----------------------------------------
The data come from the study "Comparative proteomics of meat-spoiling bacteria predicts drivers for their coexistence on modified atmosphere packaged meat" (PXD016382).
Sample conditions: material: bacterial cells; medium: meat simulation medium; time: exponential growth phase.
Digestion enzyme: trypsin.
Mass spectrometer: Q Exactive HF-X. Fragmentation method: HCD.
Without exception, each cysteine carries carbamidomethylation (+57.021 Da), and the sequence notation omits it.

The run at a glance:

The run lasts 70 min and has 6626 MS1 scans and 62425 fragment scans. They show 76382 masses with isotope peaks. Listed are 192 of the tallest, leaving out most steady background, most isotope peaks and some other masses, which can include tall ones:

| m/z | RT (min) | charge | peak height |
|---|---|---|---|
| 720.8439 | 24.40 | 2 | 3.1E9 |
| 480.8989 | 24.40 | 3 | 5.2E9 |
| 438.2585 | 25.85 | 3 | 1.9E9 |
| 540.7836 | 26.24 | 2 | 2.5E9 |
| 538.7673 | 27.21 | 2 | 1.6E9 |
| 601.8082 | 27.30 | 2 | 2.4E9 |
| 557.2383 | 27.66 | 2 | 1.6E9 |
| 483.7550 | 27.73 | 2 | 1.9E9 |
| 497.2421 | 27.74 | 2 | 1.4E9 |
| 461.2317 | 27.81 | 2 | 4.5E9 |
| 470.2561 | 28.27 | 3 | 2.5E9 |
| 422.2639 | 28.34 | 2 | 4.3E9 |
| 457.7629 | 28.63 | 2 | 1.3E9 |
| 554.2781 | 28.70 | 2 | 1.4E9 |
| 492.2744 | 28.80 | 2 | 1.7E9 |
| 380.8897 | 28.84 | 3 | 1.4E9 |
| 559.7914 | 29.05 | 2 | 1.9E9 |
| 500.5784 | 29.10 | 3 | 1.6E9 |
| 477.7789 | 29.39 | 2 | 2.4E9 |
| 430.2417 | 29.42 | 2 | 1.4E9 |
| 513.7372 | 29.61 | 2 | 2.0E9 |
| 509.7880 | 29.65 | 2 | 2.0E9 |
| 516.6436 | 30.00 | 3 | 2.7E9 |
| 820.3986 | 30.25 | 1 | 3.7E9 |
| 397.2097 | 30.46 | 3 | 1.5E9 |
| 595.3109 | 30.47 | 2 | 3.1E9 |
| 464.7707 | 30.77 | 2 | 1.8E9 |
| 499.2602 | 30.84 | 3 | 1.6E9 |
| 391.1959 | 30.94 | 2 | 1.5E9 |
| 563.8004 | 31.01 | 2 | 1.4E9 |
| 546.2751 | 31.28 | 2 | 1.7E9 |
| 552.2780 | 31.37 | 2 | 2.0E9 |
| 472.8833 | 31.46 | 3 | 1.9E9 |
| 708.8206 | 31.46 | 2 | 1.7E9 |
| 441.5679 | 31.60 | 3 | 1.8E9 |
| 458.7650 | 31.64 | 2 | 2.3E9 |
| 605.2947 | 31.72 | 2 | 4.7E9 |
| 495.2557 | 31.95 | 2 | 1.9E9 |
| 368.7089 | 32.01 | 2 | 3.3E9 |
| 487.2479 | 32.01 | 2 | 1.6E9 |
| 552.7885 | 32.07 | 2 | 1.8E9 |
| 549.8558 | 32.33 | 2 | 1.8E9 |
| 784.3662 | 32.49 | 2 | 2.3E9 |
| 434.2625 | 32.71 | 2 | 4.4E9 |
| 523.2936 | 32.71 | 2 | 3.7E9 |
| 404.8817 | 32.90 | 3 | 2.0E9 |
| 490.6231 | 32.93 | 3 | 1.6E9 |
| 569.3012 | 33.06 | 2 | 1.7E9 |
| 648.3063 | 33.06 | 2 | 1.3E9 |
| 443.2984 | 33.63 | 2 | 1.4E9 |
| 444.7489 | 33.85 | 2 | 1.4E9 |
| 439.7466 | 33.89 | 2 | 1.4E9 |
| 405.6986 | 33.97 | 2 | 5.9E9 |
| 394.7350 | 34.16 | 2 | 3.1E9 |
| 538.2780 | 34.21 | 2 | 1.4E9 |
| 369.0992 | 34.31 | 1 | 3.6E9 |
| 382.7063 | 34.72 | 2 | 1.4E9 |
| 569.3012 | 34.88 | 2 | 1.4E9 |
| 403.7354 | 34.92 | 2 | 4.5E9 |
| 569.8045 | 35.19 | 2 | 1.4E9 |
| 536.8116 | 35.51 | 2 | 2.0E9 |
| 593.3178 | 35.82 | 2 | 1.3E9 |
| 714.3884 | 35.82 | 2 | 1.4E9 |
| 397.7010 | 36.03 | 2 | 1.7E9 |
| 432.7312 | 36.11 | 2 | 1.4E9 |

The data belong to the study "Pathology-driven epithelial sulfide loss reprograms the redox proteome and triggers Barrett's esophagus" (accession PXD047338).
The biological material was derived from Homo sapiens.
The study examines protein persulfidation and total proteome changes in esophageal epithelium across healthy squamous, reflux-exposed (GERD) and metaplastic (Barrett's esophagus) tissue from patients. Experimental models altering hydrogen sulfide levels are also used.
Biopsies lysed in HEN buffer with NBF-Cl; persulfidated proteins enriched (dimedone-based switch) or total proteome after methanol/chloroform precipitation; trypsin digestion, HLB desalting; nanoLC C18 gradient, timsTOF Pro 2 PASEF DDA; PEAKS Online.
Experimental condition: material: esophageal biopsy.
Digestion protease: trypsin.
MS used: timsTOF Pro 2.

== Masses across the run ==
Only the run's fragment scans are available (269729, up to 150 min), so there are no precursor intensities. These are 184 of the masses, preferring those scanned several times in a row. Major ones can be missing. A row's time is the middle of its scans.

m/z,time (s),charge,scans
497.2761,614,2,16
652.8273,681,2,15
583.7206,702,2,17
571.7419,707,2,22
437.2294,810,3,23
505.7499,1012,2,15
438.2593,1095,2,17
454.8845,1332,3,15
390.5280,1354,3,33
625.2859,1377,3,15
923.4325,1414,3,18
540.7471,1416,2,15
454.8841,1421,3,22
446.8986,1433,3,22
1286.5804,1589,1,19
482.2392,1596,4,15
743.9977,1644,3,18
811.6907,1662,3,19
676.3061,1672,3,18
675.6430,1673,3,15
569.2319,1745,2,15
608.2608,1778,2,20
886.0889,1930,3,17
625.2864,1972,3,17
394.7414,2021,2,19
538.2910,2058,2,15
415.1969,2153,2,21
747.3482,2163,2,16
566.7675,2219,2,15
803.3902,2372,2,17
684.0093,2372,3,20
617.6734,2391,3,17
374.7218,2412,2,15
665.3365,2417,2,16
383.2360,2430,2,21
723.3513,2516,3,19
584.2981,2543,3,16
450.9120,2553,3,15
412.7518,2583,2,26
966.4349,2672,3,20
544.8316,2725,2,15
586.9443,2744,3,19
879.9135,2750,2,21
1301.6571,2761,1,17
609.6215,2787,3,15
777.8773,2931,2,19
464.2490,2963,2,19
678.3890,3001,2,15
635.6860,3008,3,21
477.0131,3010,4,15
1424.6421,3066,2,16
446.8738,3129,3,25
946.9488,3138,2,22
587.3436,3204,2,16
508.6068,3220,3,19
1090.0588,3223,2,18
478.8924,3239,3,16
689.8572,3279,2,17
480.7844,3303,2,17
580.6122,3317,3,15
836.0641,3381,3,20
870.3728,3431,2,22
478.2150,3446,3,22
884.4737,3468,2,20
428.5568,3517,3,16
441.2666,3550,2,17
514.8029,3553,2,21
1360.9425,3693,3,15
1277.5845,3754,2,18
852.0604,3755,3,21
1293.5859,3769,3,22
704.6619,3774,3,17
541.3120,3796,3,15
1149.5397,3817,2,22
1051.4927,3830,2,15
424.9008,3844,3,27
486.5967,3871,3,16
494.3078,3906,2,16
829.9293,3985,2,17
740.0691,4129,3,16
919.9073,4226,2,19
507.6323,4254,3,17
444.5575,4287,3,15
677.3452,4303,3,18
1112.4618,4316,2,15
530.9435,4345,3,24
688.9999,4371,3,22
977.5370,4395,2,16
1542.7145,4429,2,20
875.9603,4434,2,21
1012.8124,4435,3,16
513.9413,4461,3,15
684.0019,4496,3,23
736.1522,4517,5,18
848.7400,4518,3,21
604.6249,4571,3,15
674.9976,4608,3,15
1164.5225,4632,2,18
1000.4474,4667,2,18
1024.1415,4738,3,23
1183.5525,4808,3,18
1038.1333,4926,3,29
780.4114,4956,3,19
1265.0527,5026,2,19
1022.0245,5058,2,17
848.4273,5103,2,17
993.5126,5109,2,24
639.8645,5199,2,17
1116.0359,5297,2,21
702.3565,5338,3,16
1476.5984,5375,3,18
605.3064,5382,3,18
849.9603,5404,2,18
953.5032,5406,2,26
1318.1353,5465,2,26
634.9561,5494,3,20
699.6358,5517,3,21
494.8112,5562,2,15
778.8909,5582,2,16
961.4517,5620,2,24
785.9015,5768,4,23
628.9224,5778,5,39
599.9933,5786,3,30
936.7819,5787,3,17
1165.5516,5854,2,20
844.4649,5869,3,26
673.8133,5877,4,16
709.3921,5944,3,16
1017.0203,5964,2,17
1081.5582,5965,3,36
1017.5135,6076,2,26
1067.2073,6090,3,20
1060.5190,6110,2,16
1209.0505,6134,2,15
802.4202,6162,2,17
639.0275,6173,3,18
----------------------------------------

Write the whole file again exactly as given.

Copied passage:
The data come from the study "Comparative proteomics of meat-spoiling bacteria predicts drivers for their coexistence on modified atmosphere packaged meat" (PXD016382).
Sample conditions: material: bacterial cells; medium: meat simulation medium; time: exponential growth phase.
Digestion enzyme: trypsin.
Mass spectrometer: Q Exactive HF-X. Fragmentation method: HCD.
Without exception, each cysteine carries carbamidomethylation (+57.021 Da), and the sequence notation omits it.

The run at a glance:

The run lasts 70 min and has 6626 MS1 scans and 62425 fragment scans. They show 76382 masses with isotope peaks. Listed are 192 of the tallest, leaving out most steady background, most isotope peaks and some other masses, which can include tall ones:

| m/z | RT (min) | charge | peak height |
|---|---|---|---|
| 720.8439 | 24.40 | 2 | 3.1E9 |
| 480.8989 | 24.40 | 3 | 5.2E9 |
| 438.2585 | 25.85 | 3 | 1.9E9 |
| 540.7836 | 26.24 | 2 | 2.5E9 |
| 538.7673 | 27.21 | 2 | 1.6E9 |
| 601.8082 | 27.30 | 2 | 2.4E9 |
| 557.2383 | 27.66 | 2 | 1.6E9 |
| 483.7550 | 27.73 | 2 | 1.9E9 |
| 497.2421 | 27.74 | 2 | 1.4E9 |
| 461.2317 | 27.81 | 2 | 4.5E9 |
| 470.2561 | 28.27 | 3 | 2.5E9 |
| 422.2639 | 28.34 | 2 | 4.3E9 |
| 457.7629 | 28.63 | 2 | 1.3E9 |
| 554.2781 | 28.70 | 2 | 1.4E9 |
| 492.2744 | 28.80 | 2 | 1.7E9 |
| 380.8897 | 28.84 | 3 | 1.4E9 |
| 559.7914 | 29.05 | 2 | 1.9E9 |
| 500.5784 | 29.10 | 3 | 1.6E9 |
| 477.7789 | 29.39 | 2 | 2.4E9 |
| 430.2417 | 29.42 | 2 | 1.4E9 |
| 513.7372 | 29.61 | 2 | 2.0E9 |
| 509.7880 | 29.65 | 2 | 2.0E9 |
| 516.6436 | 30.00 | 3 | 2.7E9 |
| 820.3986 | 30.25 | 1 | 3.7E9 |
| 397.2097 | 30.46 | 3 | 1.5E9 |
| 595.3109 | 30.47 | 2 | 3.1E9 |
| 464.7707 | 30.77 | 2 | 1.8E9 |
| 499.2602 | 30.84 | 3 | 1.6E9 |
| 391.1959 | 30.94 | 2 | 1.5E9 |
| 563.8004 | 31.01 | 2 | 1.4E9 |
| 546.2751 | 31.28 | 2 | 1.7E9 |
| 552.2780 | 31.37 | 2 | 2.0E9 |
| 472.8833 | 31.46 | 3 | 1.9E9 |
| 708.8206 | 31.46 | 2 | 1.7E9 |
| 441.5679 | 31.60 | 3 | 1.8E9 |
| 458.7650 | 31.64 | 2 | 2.3E9 |
| 605.2947 | 31.72 | 2 | 4.7E9 |
| 495.2557 | 31.95 | 2 | 1.9E9 |
| 368.7089 | 32.01 | 2 | 3.3E9 |
| 487.2479 | 32.01 | 2 | 1.6E9 |
| 552.7885 | 32.07 | 2 | 1.8E9 |
| 549.8558 | 32.33 | 2 | 1.8E9 |
| 784.3662 | 32.49 | 2 | 2.3E9 |
| 434.2625 | 32.71 | 2 | 4.4E9 |
| 523.2936 | 32.71 | 2 | 3.7E9 |
| 404.8817 | 32.90 | 3 | 2.0E9 |
| 490.6231 | 32.93 | 3 | 1.6E9 |
| 569.3012 | 33.06 | 2 | 1.7E9 |
| 648.3063 | 33.06 | 2 | 1.3E9 |
| 443.2984 | 33.63 | 2 | 1.4E9 |
| 444.7489 | 33.85 | 2 | 1.4E9 |
| 439.7466 | 33.89 | 2 | 1.4E9 |
| 405.6986 | 33.97 | 2 | 5.9E9 |
| 394.7350 | 34.16 | 2 | 3.1E9 |
| 538.2780 | 34.21 | 2 | 1.4E9 |
| 369.0992 | 34.31 | 1 | 3.6E9 |
| 382.7063 | 34.72 | 2 | 1.4E9 |
| 569.3012 | 34.88 | 2 | 1.4E9 |
| 403.7354 | 34.92 | 2 | 4.5E9 |
| 569.8045 | 35.19 | 2 | 1.4E9 |
| 536.8116 | 35.51 | 2 | 2.0E9 |
| 593.3178 | 35.82 | 2 | 1.3E9 |
| 714.3884 | 35.82 | 2 | 1.4E9 |
| 397.7010 | 36.03 | 2 | 1.7E9 |
| 432.7312 | 36.11 | 2 | 1.4E9 |

The data belong to the study "Pathology-driven epithelial sulfide loss reprograms the redox proteome and triggers Barrett's esophagus" (accession PXD047338).
The biological material was derived from Homo sapiens.
The study examines protein persulfidation and total proteome changes in esophageal epithelium across healthy squamous, reflux-exposed (GERD) and metaplastic (Barrett's esophagus) tissue from patients. Experimental models altering hydrogen sulfide levels are also used.
Biopsies lysed in HEN buffer with NBF-Cl; persulfidated proteins enriched (dimedone-based switch) or total proteome after methanol/chloroform precipitation; trypsin digestion, HLB desalting; nanoLC C18 gradient, timsTOF Pro 2 PASEF DDA; PEAKS Online.
Experimental condition: material: esophageal biopsy.
Digestion protease: trypsin.
MS used: timsTOF Pro 2.

== Masses across the run ==
Only the run's fragment scans are available (269729, up to 150 min), so there are no precursor intensities. These are 184 of the masses, preferring those scanned several times in a row. Major ones can be missing. A row's time is the middle of its scans.

m/z,time (s),charge,scans
497.2761,614,2,16
652.8273,681,2,15
583.7206,702,2,17
571.7419,707,2,22
437.2294,810,3,23
505.7499,1012,2,15
438.2593,1095,2,17
454.8845,1332,3,15
390.5280,1354,3,33
625.2859,1377,3,15
923.4325,1414,3,18
540.7471,1416,2,15
454.8841,1421,3,22
446.8986,1433,3,22
1286.5804,1589,1,19
482.2392,1596,4,15
743.9977,1644,3,18
811.6907,1662,3,19
676.3061,1672,3,18
675.6430,1673,3,15
569.2319,1745,2,15
608.2608,1778,2,20
886.0889,1930,3,17
625.2864,1972,3,17
394.7414,2021,2,19
538.2910,2058,2,15
415.1969,2153,2,21
747.3482,2163,2,16
566.7675,2219,2,15
803.3902,2372,2,17
684.0093,2372,3,20
617.6734,2391,3,17
374.7218,2412,2,15
665.3365,2417,2,16
383.2360,2430,2,21
723.3513,2516,3,19
584.2981,2543,3,16
450.9120,2553,3,15
412.7518,2583,2,26
966.4349,2672,3,20
544.8316,2725,2,15
586.9443,2744,3,19
879.9135,2750,2,21
1301.6571,2761,1,17
609.6215,2787,3,15
777.8773,2931,2,19
464.2490,2963,2,19
678.3890,3001,2,15
635.6860,3008,3,21
477.0131,3010,4,15
1424.6421,3066,2,16
446.8738,3129,3,25
946.9488,3138,2,22
587.3436,3204,2,16
508.6068,3220,3,19
1090.0588,3223,2,18
478.8924,3239,3,16
689.8572,3279,2,17
480.7844,3303,2,17
580.6122,3317,3,15
836.0641,3381,3,20
870.3728,3431,2,22
478.2150,3446,3,22
884.4737,3468,2,20
428.5568,3517,3,16
441.2666,3550,2,17
514.8029,3553,2,21
1360.9425,3693,3,15
1277.5845,3754,2,18
852.0604,3755,3,21
1293.5859,3769,3,22
704.6619,3774,3,17
541.3120,3796,3,15
1149.5397,3817,2,22
1051.4927,3830,2,15
424.9008,3844,3,27
486.5967,3871,3,16
494.3078,3906,2,16
829.9293,3985,2,17
740.0691,4129,3,16
919.9073,4226,2,19
507.6323,4254,3,17
444.5575,4287,3,15
677.3452,4303,3,18
1112.4618,4316,2,15
530.9435,4345,3,24
688.9999,4371,3,22
977.5370,4395,2,16
1542.7145,4429,2,20
875.9603,4434,2,21
1012.8124,4435,3,16
513.9413,4461,3,15
684.0019,4496,3,23
736.1522,4517,5,18
848.7400,4518,3,21
604.6249,4571,3,15
674.9976,4608,3,15
1164.5225,4632,2,18
1000.4474,4667,2,18
1024.1415,4738,3,23
1183.5525,4808,3,18
1038.1333,4926,3,29
780.4114,4956,3,19
1265.0527,5026,2,19
1022.0245,5058,2,17
848.4273,5103,2,17
993.5126,5109,2,24
639.8645,5199,2,17
1116.0359,5297,2,21
702.3565,5338,3,16
1476.5984,5375,3,18
605.3064,5382,3,18
849.9603,5404,2,18
953.5032,5406,2,26
1318.1353,5465,2,26
634.9561,5494,3,20
699.6358,5517,3,21
494.8112,5562,2,15
778.8909,5582,2,16
961.4517,5620,2,24
785.9015,5768,4,23
628.9224,5778,5,39
599.9933,5786,3,30
936.7819,5787,3,17
1165.5516,5854,2,20
844.4649,5869,3,26
673.8133,5877,4,16
709.3921,5944,3,16
1017.0203,5964,2,17
1081.5582,5965,3,36
1017.5135,6076,2,26
1067.2073,6090,3,20
1060.5190,6110,2,16
1209.0505,6134,2,15
802.4202,6162,2,17
639.0275,6173,3,18